Another good way to cement the improvements is to keep in touch with fellow crewmates via email or text in the days following the practice. If you think of something afterwards that is related to what you were trying to achieve and was not covered off in the debrief, communicate immediately, as quite often by the time you get back to the boat it may be forgotten.

Other things that you can practice on your own could be time on distance for starting, mark rounding, timed spinnaker sets and drops, the list is endless and only you and your team know what it is that will give you the greatest gains for when we are allowed to race again.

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Improve Your Sailing While in Lockdown

If you are like me, you have been spending time away from the boat getting all things computer and home office up to date and in order, especially those jobs that have been carried forward in your diary for what seems like years. 

While this has been great, one downside from all this “office” work has been the gradual decline of fitness and the rapid increase of waistline which is even more worrying for those of us in the older age bracket. Youth seems to regain fitness and “fighting weight” much easier once regular exercise (read sailing) is possible again.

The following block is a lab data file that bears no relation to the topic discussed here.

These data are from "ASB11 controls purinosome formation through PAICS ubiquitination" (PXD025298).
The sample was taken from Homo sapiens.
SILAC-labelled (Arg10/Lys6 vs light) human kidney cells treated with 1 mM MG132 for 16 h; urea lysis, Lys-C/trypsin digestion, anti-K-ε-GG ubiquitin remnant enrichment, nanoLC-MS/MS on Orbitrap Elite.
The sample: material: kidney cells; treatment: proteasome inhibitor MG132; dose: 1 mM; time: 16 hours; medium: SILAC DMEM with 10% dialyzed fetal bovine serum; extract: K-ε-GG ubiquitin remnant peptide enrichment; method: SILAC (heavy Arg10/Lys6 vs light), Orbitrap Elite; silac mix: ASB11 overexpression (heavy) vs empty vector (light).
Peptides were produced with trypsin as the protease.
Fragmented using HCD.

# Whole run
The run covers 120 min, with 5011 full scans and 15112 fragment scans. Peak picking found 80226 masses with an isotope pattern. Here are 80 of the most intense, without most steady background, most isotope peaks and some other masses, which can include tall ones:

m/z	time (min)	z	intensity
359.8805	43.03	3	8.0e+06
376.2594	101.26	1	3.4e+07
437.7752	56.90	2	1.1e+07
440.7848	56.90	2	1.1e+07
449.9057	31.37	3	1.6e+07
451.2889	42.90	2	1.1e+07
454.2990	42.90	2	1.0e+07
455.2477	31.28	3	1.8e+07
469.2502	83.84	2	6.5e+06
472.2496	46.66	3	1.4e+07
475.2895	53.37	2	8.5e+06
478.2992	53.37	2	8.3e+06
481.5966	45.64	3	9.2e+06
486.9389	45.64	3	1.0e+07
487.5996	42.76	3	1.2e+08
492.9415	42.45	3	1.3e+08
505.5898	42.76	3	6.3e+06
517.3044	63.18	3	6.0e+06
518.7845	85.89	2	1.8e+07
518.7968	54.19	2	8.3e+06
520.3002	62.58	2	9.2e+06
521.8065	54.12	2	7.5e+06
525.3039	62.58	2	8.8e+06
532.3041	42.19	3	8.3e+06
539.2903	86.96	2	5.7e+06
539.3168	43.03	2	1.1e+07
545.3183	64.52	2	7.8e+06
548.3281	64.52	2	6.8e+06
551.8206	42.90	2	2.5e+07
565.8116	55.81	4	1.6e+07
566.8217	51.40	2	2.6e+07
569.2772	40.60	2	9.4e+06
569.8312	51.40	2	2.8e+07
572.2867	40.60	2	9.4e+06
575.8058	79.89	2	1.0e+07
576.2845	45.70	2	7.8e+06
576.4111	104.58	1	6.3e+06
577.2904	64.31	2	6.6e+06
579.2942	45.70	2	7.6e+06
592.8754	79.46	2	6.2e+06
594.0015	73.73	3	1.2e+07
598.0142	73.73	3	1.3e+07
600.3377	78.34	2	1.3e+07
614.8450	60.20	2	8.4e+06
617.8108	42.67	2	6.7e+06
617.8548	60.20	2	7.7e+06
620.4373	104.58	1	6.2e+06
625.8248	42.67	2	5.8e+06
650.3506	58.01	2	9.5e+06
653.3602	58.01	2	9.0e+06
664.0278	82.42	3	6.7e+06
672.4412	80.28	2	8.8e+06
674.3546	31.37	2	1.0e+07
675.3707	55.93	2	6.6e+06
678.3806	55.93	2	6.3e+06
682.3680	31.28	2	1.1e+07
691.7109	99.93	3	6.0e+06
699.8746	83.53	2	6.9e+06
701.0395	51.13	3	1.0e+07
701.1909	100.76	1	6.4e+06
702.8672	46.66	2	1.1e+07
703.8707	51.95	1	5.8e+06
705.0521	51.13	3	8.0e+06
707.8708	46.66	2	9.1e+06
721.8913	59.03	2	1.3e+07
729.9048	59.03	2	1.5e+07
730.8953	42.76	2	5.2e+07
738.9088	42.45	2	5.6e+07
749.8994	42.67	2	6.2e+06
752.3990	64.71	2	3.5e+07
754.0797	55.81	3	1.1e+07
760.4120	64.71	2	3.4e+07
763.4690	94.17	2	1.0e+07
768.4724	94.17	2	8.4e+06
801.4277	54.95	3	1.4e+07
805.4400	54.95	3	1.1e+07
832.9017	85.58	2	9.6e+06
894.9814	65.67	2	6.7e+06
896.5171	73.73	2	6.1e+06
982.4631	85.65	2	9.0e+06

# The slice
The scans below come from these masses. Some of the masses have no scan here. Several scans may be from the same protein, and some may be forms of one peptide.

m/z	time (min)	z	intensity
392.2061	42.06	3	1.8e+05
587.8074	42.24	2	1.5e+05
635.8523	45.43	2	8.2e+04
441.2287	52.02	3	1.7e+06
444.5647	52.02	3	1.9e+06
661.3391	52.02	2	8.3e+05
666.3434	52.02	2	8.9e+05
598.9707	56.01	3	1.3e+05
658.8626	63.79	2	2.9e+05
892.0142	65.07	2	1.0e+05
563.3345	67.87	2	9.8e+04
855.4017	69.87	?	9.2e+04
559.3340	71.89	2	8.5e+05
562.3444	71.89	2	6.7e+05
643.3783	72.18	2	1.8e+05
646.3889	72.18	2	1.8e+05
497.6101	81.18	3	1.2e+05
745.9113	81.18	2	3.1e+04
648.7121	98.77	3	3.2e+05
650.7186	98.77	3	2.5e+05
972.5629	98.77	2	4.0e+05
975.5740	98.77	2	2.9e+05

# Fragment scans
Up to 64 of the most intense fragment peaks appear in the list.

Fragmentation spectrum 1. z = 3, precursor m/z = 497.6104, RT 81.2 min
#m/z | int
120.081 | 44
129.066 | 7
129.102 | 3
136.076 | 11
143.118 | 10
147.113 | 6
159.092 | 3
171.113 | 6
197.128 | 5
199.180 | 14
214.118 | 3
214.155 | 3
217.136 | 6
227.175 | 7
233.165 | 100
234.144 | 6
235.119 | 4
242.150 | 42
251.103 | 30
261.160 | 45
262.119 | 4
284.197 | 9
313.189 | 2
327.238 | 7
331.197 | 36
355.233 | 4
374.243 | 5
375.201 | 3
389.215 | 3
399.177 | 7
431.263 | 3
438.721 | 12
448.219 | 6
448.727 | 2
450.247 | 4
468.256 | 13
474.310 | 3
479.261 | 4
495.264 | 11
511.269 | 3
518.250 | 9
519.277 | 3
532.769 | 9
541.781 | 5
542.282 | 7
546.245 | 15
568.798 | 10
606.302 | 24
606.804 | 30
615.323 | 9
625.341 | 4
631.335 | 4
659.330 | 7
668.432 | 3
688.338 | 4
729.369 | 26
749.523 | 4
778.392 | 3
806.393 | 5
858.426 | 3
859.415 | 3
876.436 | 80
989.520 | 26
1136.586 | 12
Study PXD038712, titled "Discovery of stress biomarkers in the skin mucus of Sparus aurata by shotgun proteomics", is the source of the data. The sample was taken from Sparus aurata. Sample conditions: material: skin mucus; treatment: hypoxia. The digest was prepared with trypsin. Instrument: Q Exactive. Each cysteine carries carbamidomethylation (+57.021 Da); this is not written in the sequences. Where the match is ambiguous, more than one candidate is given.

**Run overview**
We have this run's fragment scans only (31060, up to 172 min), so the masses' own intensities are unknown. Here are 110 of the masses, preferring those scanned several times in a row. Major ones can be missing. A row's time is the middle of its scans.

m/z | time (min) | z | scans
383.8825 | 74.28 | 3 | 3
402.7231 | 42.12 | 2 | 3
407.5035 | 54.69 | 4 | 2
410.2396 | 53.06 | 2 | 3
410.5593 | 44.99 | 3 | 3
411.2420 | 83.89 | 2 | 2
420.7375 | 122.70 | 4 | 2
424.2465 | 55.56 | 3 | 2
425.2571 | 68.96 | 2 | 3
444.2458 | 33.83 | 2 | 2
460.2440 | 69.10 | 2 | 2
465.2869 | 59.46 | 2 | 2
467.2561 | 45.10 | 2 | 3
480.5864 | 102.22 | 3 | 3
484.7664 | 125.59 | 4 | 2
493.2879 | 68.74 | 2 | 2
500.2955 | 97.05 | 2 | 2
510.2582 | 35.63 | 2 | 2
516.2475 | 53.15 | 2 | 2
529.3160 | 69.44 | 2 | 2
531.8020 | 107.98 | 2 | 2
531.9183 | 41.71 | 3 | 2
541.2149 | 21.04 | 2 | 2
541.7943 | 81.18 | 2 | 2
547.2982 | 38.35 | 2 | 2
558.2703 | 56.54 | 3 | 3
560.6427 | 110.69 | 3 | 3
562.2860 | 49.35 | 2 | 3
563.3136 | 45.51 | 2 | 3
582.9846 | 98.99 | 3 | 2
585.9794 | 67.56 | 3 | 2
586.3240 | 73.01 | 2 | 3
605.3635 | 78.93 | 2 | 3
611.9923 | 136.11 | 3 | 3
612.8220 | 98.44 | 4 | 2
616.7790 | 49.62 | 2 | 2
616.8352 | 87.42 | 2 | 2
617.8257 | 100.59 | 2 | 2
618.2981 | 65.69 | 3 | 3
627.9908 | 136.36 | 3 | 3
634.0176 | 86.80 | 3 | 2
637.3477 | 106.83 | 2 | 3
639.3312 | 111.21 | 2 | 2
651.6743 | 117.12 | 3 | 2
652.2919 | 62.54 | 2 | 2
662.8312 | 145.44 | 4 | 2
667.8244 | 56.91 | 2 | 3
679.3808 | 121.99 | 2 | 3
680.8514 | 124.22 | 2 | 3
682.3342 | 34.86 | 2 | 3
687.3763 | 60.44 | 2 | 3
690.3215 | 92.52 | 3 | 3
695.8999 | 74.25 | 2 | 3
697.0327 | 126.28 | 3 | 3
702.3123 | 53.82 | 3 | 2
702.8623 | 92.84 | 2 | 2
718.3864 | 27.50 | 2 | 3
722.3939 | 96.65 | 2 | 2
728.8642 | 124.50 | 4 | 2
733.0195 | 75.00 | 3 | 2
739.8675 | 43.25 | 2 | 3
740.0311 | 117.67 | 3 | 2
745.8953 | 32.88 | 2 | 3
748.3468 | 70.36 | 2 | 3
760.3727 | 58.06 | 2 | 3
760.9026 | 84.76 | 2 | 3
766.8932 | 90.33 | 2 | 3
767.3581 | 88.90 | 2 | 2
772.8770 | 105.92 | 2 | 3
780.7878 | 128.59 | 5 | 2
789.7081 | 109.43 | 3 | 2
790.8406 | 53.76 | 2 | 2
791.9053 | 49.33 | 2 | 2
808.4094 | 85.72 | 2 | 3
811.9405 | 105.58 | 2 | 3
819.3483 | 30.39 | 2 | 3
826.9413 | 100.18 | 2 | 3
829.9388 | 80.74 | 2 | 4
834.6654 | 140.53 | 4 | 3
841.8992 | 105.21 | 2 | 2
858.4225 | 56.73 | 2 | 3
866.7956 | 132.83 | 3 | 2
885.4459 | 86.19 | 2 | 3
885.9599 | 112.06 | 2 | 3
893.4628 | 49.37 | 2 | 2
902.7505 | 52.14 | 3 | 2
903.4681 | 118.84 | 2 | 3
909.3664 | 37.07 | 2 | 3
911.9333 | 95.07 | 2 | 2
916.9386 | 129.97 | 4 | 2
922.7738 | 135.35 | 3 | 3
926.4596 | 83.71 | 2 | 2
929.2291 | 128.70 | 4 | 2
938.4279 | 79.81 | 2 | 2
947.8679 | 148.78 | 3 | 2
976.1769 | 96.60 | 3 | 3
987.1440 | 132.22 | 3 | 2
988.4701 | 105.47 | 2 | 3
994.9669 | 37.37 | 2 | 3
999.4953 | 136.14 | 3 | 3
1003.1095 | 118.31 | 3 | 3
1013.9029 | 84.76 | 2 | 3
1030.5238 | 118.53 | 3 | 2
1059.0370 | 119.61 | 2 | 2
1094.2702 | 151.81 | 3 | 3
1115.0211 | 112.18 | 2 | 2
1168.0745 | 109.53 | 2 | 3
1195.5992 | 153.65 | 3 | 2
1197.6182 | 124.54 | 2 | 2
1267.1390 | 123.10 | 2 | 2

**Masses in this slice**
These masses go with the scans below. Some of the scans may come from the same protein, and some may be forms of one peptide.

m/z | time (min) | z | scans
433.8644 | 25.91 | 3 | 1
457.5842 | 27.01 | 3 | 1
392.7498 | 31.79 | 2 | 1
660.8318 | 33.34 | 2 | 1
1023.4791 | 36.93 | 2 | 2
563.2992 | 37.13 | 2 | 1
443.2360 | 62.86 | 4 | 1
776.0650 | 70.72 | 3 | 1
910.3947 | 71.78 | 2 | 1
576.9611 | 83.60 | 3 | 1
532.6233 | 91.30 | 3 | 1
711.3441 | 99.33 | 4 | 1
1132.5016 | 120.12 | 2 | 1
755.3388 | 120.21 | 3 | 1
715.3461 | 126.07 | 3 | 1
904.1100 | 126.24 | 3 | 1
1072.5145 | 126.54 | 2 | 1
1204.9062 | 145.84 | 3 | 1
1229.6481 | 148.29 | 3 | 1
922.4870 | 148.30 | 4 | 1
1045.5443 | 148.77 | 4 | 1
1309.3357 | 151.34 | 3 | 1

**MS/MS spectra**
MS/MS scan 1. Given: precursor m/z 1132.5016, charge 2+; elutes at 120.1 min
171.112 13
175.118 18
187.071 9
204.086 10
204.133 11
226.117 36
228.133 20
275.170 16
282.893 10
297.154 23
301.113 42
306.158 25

I am going to cover below a couple of tips to get us all ready for the coming easing of isolation and back to on-water activity.

FITNESS – 

Fitness is one thing but Sailing fitness is especially important, just because Gyms are closed there is no excuse not to keep your fitness levels up at home. 

There are apps available online which will enable you to stay focussed by putting a daily routine in place or there are plenty of trainers who understand the needs of sailing athletes that can put together a training routine for you to carry out in your home.